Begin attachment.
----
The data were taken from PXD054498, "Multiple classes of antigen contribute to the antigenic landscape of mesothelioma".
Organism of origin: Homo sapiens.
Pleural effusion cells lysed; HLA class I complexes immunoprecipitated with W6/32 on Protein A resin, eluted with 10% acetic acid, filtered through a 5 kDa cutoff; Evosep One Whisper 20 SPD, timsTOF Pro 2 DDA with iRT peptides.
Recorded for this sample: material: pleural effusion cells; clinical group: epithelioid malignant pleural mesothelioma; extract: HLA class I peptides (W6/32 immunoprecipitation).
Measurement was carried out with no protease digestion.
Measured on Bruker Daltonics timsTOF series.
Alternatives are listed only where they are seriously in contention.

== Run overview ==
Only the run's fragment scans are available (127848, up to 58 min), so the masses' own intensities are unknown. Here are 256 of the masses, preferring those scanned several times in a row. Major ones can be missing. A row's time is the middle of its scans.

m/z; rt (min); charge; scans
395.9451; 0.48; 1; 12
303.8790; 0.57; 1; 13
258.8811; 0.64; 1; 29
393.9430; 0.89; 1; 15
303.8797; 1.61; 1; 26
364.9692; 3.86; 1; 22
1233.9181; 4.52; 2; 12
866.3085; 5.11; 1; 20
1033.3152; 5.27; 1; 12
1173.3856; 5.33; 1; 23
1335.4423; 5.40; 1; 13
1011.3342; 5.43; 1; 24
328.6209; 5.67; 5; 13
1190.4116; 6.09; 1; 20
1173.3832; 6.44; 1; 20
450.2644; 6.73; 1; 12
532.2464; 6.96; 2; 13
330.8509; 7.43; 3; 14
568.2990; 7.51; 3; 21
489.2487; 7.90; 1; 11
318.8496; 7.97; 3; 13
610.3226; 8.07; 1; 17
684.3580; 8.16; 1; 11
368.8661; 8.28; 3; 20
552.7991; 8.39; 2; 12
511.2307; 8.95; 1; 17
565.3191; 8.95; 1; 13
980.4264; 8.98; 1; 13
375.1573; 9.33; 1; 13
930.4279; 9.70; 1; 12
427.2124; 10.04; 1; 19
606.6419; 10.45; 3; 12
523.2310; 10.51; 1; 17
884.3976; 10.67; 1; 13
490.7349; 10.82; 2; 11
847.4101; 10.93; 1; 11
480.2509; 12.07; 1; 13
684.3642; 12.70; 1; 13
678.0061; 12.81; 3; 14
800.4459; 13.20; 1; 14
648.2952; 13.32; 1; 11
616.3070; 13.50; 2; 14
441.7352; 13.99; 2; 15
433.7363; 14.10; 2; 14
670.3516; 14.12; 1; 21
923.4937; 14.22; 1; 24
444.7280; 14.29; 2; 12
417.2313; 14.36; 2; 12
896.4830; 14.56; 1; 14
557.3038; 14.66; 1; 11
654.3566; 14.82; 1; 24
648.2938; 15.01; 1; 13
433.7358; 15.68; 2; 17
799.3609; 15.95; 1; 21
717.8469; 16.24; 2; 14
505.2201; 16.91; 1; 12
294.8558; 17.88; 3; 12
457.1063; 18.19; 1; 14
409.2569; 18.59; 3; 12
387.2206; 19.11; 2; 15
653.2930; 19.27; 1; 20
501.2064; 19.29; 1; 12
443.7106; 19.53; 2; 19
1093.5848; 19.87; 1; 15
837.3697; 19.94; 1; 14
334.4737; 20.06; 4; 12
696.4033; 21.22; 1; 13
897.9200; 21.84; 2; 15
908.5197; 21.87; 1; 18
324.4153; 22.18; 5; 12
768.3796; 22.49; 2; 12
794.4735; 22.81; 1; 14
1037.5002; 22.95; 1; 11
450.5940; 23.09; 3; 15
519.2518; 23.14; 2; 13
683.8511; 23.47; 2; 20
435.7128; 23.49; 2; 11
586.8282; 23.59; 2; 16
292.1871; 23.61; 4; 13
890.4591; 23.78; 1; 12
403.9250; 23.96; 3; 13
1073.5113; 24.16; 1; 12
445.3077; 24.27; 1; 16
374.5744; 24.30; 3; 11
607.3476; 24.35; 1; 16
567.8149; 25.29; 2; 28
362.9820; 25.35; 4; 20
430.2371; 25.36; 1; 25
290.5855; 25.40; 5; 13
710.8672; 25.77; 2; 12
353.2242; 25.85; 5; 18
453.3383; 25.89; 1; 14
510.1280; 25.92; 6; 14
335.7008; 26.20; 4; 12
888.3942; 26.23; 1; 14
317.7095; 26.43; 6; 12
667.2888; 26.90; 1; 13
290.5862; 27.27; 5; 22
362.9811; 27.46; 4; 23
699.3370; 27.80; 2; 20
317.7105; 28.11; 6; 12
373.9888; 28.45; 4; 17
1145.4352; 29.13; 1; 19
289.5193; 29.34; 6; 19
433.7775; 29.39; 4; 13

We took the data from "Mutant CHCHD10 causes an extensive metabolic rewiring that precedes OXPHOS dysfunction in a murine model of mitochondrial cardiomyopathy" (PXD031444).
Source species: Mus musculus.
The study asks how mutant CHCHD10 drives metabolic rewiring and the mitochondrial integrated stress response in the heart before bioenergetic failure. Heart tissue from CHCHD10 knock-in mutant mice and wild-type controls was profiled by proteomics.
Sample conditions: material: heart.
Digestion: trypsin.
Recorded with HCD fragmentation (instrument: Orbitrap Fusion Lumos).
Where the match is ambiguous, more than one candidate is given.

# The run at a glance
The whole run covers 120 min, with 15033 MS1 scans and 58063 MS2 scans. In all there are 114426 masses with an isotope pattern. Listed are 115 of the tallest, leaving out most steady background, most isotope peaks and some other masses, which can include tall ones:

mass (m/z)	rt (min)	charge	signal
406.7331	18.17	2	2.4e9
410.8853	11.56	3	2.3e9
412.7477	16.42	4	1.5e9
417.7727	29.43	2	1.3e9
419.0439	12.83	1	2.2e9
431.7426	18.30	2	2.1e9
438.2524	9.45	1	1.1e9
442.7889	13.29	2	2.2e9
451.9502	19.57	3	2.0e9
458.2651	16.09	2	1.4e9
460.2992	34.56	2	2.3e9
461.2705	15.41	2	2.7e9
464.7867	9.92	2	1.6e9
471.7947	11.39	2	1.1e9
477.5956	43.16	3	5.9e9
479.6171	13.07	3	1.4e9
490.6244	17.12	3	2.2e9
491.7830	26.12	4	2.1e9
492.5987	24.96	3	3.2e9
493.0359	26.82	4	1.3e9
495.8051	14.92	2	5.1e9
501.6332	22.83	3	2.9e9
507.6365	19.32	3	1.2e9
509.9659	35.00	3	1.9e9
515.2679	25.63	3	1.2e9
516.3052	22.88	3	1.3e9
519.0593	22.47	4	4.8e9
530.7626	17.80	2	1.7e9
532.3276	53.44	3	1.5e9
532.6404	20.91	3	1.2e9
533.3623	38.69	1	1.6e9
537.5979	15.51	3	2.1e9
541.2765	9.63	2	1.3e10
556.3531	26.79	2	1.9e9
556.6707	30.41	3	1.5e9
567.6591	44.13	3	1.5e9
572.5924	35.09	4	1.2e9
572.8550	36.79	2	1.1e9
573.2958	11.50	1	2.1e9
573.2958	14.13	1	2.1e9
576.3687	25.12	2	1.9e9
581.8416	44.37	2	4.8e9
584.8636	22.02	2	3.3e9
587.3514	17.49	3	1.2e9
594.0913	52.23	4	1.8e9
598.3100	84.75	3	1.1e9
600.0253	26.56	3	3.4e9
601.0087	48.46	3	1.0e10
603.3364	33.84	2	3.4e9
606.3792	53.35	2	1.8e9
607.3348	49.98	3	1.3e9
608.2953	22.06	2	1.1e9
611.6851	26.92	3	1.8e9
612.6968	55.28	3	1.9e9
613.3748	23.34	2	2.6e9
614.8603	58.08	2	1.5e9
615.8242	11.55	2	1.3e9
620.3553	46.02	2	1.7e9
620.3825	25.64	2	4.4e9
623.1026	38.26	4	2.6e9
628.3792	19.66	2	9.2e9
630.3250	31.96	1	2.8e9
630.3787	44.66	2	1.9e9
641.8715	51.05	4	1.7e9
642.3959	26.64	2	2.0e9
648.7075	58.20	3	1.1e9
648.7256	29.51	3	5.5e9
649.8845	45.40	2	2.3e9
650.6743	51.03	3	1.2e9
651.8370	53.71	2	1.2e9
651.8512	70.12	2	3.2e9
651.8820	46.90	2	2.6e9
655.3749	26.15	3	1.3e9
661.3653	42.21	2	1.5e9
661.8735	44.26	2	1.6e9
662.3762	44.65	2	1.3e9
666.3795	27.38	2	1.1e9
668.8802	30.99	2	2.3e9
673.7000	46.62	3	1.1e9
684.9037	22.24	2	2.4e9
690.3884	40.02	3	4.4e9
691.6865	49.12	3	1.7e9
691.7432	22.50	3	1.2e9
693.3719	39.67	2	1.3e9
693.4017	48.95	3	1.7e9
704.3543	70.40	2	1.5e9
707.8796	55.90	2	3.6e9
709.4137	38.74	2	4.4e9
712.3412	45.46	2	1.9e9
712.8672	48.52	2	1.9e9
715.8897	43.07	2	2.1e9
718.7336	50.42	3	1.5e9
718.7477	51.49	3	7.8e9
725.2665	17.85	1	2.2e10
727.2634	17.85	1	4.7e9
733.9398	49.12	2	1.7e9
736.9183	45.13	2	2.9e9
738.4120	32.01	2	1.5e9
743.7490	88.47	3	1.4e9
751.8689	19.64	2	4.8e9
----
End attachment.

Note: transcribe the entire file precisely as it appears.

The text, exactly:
The data were taken from PXD054498, "Multiple classes of antigen contribute to the antigenic landscape of mesothelioma".
Organism of origin: Homo sapiens.
Pleural effusion cells lysed; HLA class I complexes immunoprecipitated with W6/32 on Protein A resin, eluted with 10% acetic acid, filtered through a 5 kDa cutoff; Evosep One Whisper 20 SPD, timsTOF Pro 2 DDA with iRT peptides.
Recorded for this sample: material: pleural effusion cells; clinical group: epithelioid malignant pleural mesothelioma; extract: HLA class I peptides (W6/32 immunoprecipitation).
Measurement was carried out with no protease digestion.
Measured on Bruker Daltonics timsTOF series.
Alternatives are listed only where they are seriously in contention.

== Run overview ==
Only the run's fragment scans are available (127848, up to 58 min), so the masses' own intensities are unknown. Here are 256 of the masses, preferring those scanned several times in a row. Major ones can be missing. A row's time is the middle of its scans.

m/z; rt (min); charge; scans
395.9451; 0.48; 1; 12
303.8790; 0.57; 1; 13
258.8811; 0.64; 1; 29
393.9430; 0.89; 1; 15
303.8797; 1.61; 1; 26
364.9692; 3.86; 1; 22
1233.9181; 4.52; 2; 12
866.3085; 5.11; 1; 20
1033.3152; 5.27; 1; 12
1173.3856; 5.33; 1; 23
1335.4423; 5.40; 1; 13
1011.3342; 5.43; 1; 24
328.6209; 5.67; 5; 13
1190.4116; 6.09; 1; 20
1173.3832; 6.44; 1; 20
450.2644; 6.73; 1; 12
532.2464; 6.96; 2; 13
330.8509; 7.43; 3; 14
568.2990; 7.51; 3; 21
489.2487; 7.90; 1; 11
318.8496; 7.97; 3; 13
610.3226; 8.07; 1; 17
684.3580; 8.16; 1; 11
368.8661; 8.28; 3; 20
552.7991; 8.39; 2; 12
511.2307; 8.95; 1; 17
565.3191; 8.95; 1; 13
980.4264; 8.98; 1; 13
375.1573; 9.33; 1; 13
930.4279; 9.70; 1; 12
427.2124; 10.04; 1; 19
606.6419; 10.45; 3; 12
523.2310; 10.51; 1; 17
884.3976; 10.67; 1; 13
490.7349; 10.82; 2; 11
847.4101; 10.93; 1; 11
480.2509; 12.07; 1; 13
684.3642; 12.70; 1; 13
678.0061; 12.81; 3; 14
800.4459; 13.20; 1; 14
648.2952; 13.32; 1; 11
616.3070; 13.50; 2; 14
441.7352; 13.99; 2; 15
433.7363; 14.10; 2; 14
670.3516; 14.12; 1; 21
923.4937; 14.22; 1; 24
444.7280; 14.29; 2; 12
417.2313; 14.36; 2; 12
896.4830; 14.56; 1; 14
557.3038; 14.66; 1; 11
654.3566; 14.82; 1; 24
648.2938; 15.01; 1; 13
433.7358; 15.68; 2; 17
799.3609; 15.95; 1; 21
717.8469; 16.24; 2; 14
505.2201; 16.91; 1; 12
294.8558; 17.88; 3; 12
457.1063; 18.19; 1; 14
409.2569; 18.59; 3; 12
387.2206; 19.11; 2; 15
653.2930; 19.27; 1; 20
501.2064; 19.29; 1; 12
443.7106; 19.53; 2; 19
1093.5848; 19.87; 1; 15
837.3697; 19.94; 1; 14
334.4737; 20.06; 4; 12
696.4033; 21.22; 1; 13
897.9200; 21.84; 2; 15
908.5197; 21.87; 1; 18
324.4153; 22.18; 5; 12
768.3796; 22.49; 2; 12
794.4735; 22.81; 1; 14
1037.5002; 22.95; 1; 11
450.5940; 23.09; 3; 15
519.2518; 23.14; 2; 13
683.8511; 23.47; 2; 20
435.7128; 23.49; 2; 11
586.8282; 23.59; 2; 16
292.1871; 23.61; 4; 13
890.4591; 23.78; 1; 12
403.9250; 23.96; 3; 13
1073.5113; 24.16; 1; 12
445.3077; 24.27; 1; 16
374.5744; 24.30; 3; 11
607.3476; 24.35; 1; 16
567.8149; 25.29; 2; 28
362.9820; 25.35; 4; 20
430.2371; 25.36; 1; 25
290.5855; 25.40; 5; 13
710.8672; 25.77; 2; 12
353.2242; 25.85; 5; 18
453.3383; 25.89; 1; 14
510.1280; 25.92; 6; 14
335.7008; 26.20; 4; 12
888.3942; 26.23; 1; 14
317.7095; 26.43; 6; 12
667.2888; 26.90; 1; 13
290.5862; 27.27; 5; 22
362.9811; 27.46; 4; 23
699.3370; 27.80; 2; 20
317.7105; 28.11; 6; 12
373.9888; 28.45; 4; 17
1145.4352; 29.13; 1; 19
289.5193; 29.34; 6; 19
433.7775; 29.39; 4; 13

We took the data from "Mutant CHCHD10 causes an extensive metabolic rewiring that precedes OXPHOS dysfunction in a murine model of mitochondrial cardiomyopathy" (PXD031444).
Source species: Mus musculus.
The study asks how mutant CHCHD10 drives metabolic rewiring and the mitochondrial integrated stress response in the heart before bioenergetic failure. Heart tissue from CHCHD10 knock-in mutant mice and wild-type controls was profiled by proteomics.
Sample conditions: material: heart.
Digestion: trypsin.
Recorded with HCD fragmentation (instrument: Orbitrap Fusion Lumos).
Where the match is ambiguous, more than one candidate is given.

# The run at a glance
The whole run covers 120 min, with 15033 MS1 scans and 58063 MS2 scans. In all there are 114426 masses with an isotope pattern. Listed are 115 of the tallest, leaving out most steady background, most isotope peaks and some other masses, which can include tall ones:

mass (m/z)	rt (min)	charge	signal
406.7331	18.17	2	2.4e9
410.8853	11.56	3	2.3e9
412.7477	16.42	4	1.5e9
417.7727	29.43	2	1.3e9
419.0439	12.83	1	2.2e9
431.7426	18.30	2	2.1e9
438.2524	9.45	1	1.1e9
442.7889	13.29	2	2.2e9
451.9502	19.57	3	2.0e9
458.2651	16.09	2	1.4e9
460.2992	34.56	2	2.3e9
461.2705	15.41	2	2.7e9
464.7867	9.92	2	1.6e9
471.7947	11.39	2	1.1e9
477.5956	43.16	3	5.9e9
479.6171	13.07	3	1.4e9
490.6244	17.12	3	2.2e9
491.7830	26.12	4	2.1e9
492.5987	24.96	3	3.2e9
493.0359	26.82	4	1.3e9
495.8051	14.92	2	5.1e9
501.6332	22.83	3	2.9e9
507.6365	19.32	3	1.2e9
509.9659	35.00	3	1.9e9
515.2679	25.63	3	1.2e9
516.3052	22.88	3	1.3e9
519.0593	22.47	4	4.8e9
530.7626	17.80	2	1.7e9
532.3276	53.44	3	1.5e9
532.6404	20.91	3	1.2e9
533.3623	38.69	1	1.6e9
537.5979	15.51	3	2.1e9
541.2765	9.63	2	1.3e10
556.3531	26.79	2	1.9e9
556.6707	30.41	3	1.5e9
567.6591	44.13	3	1.5e9
572.5924	35.09	4	1.2e9
572.8550	36.79	2	1.1e9
573.2958	11.50	1	2.1e9
573.2958	14.13	1	2.1e9
576.3687	25.12	2	1.9e9
581.8416	44.37	2	4.8e9
584.8636	22.02	2	3.3e9
587.3514	17.49	3	1.2e9
594.0913	52.23	4	1.8e9
598.3100	84.75	3	1.1e9
600.0253	26.56	3	3.4e9
601.0087	48.46	3	1.0e10
603.3364	33.84	2	3.4e9
606.3792	53.35	2	1.8e9
607.3348	49.98	3	1.3e9
608.2953	22.06	2	1.1e9
611.6851	26.92	3	1.8e9
612.6968	55.28	3	1.9e9
613.3748	23.34	2	2.6e9
614.8603	58.08	2	1.5e9
615.8242	11.55	2	1.3e9
620.3553	46.02	2	1.7e9
620.3825	25.64	2	4.4e9
623.1026	38.26	4	2.6e9
628.3792	19.66	2	9.2e9
630.3250	31.96	1	2.8e9
630.3787	44.66	2	1.9e9
641.8715	51.05	4	1.7e9
642.3959	26.64	2	2.0e9
648.7075	58.20	3	1.1e9
648.7256	29.51	3	5.5e9
649.8845	45.40	2	2.3e9
650.6743	51.03	3	1.2e9
651.8370	53.71	2	1.2e9
651.8512	70.12	2	3.2e9
651.8820	46.90	2	2.6e9
655.3749	26.15	3	1.3e9
661.3653	42.21	2	1.5e9
661.8735	44.26	2	1.6e9
662.3762	44.65	2	1.3e9
666.3795	27.38	2	1.1e9
668.8802	30.99	2	2.3e9
673.7000	46.62	3	1.1e9
684.9037	22.24	2	2.4e9
690.3884	40.02	3	4.4e9
691.6865	49.12	3	1.7e9
691.7432	22.50	3	1.2e9
693.3719	39.67	2	1.3e9
693.4017	48.95	3	1.7e9
704.3543	70.40	2	1.5e9
707.8796	55.90	2	3.6e9
709.4137	38.74	2	4.4e9
712.3412	45.46	2	1.9e9
712.8672	48.52	2	1.9e9
715.8897	43.07	2	2.1e9
718.7336	50.42	3	1.5e9
718.7477	51.49	3	7.8e9
725.2665	17.85	1	2.2e10
727.2634	17.85	1	4.7e9
733.9398	49.12	2	1.7e9
736.9183	45.13	2	2.9e9
738.4120	32.01	2	1.5e9
743.7490	88.47	3	1.4e9
751.8689	19.64	2	4.8e9